Tuesday, 13 April 2010

Ten Rules for Writing

The Guardian recently did an excellent article on writers rules for writing, with people like Neil Gaiman and Elmore Leonard. It seemed as though the thought behind writing a list of ten rules would be fairly cathartic for a writer, being as most writers probably don't consciously know their rules. So with that in mind, I've set about writing down my own. Some are fairly obvious and some are other (more famous) writers rules - but I still stand by them:

1. Write. It might sound stupid, but is it possible to be a writer without writing? Even if it's not the novel you're working on, or the short story you want to finish, write something - a shopping list, a ransom note, a blog! - just sit down and write!

2. Bare use of Adverbs. This is one that can really put me off a story, this article explains it better than I ever could, but pick up any Dan Brown book and you'll see some beautifully awful use of them.

3. Sparing detail. We are in an office are we? What does it look like?Is the wallpaper the normal cream coloured, slightly raised print we see in every single office? Are the workers sat on black leather chairs at computer screens? Does it look a little bit like an office? Good. We don't need two hundred words to tell us this. On an equal note, if a character has a gun, I don't need to know what make the gun is, or the car he drives, or the plane he rides in. The only times you should break this rule is when any of the above is essential for the character...although when it's essential to tell us your character is flying in his DC-10...I don't know.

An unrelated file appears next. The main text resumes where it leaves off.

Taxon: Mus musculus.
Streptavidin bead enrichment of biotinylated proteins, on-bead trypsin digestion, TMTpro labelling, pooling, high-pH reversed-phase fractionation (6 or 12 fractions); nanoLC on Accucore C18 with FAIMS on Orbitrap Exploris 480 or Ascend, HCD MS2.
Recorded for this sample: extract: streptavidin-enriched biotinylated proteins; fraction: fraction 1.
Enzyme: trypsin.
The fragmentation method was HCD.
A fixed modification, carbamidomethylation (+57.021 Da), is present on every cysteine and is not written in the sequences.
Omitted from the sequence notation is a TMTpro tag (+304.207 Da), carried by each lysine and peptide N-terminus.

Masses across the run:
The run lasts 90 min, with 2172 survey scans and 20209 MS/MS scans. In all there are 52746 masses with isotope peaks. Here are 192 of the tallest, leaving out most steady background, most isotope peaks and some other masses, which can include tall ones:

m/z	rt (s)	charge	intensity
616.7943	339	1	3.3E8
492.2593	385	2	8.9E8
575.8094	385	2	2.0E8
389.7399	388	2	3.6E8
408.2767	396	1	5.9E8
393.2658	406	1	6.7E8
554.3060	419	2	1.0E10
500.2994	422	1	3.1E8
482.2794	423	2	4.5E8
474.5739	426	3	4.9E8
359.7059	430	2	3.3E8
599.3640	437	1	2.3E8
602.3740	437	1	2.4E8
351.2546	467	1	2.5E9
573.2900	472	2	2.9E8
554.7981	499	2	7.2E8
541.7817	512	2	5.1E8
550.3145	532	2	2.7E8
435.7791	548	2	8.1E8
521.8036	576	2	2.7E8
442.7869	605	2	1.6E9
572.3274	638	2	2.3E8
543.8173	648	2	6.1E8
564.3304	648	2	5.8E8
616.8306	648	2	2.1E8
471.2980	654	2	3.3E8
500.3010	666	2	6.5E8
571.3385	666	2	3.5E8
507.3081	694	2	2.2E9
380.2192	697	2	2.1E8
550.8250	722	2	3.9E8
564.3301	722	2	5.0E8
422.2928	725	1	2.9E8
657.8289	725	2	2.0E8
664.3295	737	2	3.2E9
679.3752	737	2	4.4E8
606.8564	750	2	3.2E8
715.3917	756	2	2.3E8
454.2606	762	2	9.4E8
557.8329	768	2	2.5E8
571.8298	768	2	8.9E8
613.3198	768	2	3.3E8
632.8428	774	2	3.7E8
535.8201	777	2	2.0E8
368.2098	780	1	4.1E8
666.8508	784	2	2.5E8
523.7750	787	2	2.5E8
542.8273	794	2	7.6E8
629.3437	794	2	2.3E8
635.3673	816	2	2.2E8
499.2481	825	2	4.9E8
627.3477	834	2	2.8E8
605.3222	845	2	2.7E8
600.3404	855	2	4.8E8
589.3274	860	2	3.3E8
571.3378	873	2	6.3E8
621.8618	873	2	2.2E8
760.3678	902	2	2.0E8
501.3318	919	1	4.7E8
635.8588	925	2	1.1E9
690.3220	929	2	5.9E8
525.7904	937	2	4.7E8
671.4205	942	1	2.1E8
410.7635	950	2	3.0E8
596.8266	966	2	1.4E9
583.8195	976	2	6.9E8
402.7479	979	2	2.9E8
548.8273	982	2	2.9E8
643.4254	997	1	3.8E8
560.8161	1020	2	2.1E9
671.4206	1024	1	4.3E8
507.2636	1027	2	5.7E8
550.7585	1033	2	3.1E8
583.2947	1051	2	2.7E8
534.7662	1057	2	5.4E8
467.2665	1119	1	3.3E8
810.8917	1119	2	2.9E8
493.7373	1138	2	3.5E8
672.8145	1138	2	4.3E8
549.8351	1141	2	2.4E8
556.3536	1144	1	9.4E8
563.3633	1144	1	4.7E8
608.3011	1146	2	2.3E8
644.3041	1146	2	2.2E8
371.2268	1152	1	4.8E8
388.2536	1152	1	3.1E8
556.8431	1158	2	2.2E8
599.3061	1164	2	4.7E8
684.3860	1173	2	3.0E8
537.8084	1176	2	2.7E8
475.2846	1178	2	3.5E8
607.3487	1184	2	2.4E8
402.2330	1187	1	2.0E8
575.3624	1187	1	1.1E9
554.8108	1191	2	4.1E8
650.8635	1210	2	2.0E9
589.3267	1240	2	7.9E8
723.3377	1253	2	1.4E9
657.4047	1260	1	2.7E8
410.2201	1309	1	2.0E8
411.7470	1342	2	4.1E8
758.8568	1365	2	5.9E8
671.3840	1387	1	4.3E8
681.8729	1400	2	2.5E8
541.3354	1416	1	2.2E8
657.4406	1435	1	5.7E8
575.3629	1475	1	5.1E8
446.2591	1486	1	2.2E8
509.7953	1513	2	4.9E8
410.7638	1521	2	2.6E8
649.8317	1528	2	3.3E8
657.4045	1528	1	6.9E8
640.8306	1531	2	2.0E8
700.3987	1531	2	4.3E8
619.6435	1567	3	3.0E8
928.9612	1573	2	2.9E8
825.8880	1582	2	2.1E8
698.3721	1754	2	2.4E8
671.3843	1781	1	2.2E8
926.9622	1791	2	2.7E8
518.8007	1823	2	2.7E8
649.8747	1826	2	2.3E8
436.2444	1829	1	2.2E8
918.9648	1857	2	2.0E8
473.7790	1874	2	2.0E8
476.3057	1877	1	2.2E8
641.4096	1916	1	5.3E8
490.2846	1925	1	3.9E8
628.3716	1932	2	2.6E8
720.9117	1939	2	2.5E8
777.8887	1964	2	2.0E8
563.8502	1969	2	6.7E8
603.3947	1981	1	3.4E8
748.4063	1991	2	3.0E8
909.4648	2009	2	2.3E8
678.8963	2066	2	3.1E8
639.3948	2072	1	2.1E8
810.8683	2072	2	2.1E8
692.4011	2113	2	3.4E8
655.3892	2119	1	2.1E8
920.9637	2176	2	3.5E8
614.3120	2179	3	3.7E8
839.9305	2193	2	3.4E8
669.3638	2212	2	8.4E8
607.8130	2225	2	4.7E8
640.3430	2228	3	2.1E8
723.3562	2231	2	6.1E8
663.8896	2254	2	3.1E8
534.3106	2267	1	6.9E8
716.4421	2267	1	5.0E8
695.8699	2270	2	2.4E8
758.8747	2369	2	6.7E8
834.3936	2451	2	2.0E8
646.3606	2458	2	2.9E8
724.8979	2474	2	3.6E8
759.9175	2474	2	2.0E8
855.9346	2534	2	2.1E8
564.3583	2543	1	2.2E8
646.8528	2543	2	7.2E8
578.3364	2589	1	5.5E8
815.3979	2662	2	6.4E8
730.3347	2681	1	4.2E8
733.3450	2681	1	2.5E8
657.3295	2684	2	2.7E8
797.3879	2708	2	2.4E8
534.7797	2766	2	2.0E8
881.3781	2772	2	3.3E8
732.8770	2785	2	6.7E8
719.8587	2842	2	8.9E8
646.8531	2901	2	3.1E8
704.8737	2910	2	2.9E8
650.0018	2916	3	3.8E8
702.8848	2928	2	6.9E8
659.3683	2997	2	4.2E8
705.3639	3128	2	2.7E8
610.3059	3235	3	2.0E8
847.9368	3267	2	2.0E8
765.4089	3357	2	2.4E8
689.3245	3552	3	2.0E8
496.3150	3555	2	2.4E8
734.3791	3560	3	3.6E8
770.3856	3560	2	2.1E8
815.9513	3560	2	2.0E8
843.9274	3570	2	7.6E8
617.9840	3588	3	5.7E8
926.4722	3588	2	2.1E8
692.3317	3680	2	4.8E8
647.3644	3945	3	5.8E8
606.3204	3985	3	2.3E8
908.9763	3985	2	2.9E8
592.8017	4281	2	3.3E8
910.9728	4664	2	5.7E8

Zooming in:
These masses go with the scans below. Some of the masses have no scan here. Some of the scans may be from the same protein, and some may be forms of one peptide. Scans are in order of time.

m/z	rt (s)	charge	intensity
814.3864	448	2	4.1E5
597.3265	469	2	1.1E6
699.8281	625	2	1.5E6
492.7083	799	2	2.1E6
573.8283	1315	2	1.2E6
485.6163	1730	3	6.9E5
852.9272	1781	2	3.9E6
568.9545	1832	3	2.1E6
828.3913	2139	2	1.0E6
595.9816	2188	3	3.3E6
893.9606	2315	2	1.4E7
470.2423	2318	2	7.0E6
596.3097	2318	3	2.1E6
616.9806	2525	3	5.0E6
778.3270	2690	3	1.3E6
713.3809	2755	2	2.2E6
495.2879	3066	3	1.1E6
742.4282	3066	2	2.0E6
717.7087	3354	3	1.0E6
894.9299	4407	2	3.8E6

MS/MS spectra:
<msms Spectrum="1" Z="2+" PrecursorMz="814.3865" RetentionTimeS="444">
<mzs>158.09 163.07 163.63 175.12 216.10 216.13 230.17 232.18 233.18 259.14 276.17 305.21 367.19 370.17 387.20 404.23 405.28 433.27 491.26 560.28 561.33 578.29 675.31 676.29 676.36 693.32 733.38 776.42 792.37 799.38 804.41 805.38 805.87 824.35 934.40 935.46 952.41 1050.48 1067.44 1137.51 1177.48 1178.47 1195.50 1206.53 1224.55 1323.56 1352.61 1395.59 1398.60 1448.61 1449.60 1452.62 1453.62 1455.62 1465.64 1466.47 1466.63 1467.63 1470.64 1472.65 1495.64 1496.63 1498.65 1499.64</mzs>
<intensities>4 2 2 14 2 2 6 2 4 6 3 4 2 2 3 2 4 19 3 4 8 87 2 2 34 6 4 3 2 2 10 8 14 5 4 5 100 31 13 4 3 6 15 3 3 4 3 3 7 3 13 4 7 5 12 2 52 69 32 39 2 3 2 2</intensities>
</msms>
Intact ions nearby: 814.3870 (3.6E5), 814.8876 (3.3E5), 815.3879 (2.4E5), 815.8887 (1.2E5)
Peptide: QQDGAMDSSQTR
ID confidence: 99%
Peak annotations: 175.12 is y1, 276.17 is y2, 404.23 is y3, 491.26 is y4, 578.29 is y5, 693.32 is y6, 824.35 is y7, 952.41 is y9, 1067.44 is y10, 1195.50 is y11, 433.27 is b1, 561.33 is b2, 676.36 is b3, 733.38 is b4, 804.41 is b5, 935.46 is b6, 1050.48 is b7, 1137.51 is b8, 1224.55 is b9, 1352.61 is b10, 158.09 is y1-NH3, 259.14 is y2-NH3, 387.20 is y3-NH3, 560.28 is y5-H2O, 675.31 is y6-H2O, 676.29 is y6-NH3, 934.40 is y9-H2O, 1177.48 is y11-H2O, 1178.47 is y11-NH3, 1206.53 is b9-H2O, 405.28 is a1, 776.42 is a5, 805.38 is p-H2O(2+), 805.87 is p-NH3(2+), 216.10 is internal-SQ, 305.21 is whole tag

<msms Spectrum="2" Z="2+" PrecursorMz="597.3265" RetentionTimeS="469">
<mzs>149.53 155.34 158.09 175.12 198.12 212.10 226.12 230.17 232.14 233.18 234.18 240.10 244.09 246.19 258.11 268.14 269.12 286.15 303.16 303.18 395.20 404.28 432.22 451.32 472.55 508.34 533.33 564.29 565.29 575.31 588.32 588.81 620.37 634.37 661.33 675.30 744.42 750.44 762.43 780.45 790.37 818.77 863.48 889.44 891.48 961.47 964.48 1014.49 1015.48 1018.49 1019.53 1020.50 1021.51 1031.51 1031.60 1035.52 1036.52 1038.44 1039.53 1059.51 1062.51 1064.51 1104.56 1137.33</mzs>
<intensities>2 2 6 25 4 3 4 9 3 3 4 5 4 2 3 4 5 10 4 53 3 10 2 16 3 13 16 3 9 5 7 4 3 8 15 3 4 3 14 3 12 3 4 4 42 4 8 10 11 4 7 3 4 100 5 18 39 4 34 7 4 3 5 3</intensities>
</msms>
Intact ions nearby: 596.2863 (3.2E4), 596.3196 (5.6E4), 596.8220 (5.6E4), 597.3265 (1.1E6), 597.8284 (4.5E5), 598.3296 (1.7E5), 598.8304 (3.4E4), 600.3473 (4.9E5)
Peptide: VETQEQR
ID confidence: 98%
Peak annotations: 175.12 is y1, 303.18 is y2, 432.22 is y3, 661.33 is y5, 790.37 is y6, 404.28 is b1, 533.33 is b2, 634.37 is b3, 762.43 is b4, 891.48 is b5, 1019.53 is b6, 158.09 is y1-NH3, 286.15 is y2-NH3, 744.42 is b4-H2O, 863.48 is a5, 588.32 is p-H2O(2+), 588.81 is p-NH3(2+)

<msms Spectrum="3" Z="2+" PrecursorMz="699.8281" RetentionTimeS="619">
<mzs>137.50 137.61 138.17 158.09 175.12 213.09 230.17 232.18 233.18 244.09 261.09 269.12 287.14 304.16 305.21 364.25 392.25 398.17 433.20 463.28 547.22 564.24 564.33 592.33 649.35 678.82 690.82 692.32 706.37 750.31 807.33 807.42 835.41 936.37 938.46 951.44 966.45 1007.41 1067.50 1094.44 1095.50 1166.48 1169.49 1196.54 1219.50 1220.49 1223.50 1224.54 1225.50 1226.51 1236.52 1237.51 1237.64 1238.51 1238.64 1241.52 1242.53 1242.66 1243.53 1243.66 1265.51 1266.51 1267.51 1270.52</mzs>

4. Don't write what you know. I know about working in restaurants, shops, bars, pubs, banks, offices...I know about going out with my friends and having fun. I know that if I wrote a novel about that no-one would want to read it. There's a line that can be crossed all too easily when it comes to the age old rule of 'write what you know' when people can take it far too literally. If everyone did that, we wouldn't have this.

5. Embrace your instincts. So your character has just met the potential love interest in a bar, he's leaning in close to kiss her when he pulls a gun and...where did that come from? When I write, my instincts always try to take over and there's that thought in the back of your mind when you wonder what would happen if you did pull that gun and kill the love interest only a few pages after you introduce her. Embrace that instinct. You can always re-write (see rule ten).

6. Don't do an impression. Make the story your own. No-one wants to read a rip off Tolkien or Ellis, do they?

7. Don't do this. Enough said

8. No maps, guidebooks, dictionary's or sketches. Can you tell your story using just words? No. Then you're not a writer. You are probably James Cameron.

9. Write. So good it's in there twice. Why are you not doing it already?

10. Re-Write. Nothing is ever finished the first time. Probably not even the tenth time, but by that point you won't be able to tell. If there's anything that's improved my writing, tenfold, it's getting the crap kicked out of it at writers groups.

So those're my rules. What are yours?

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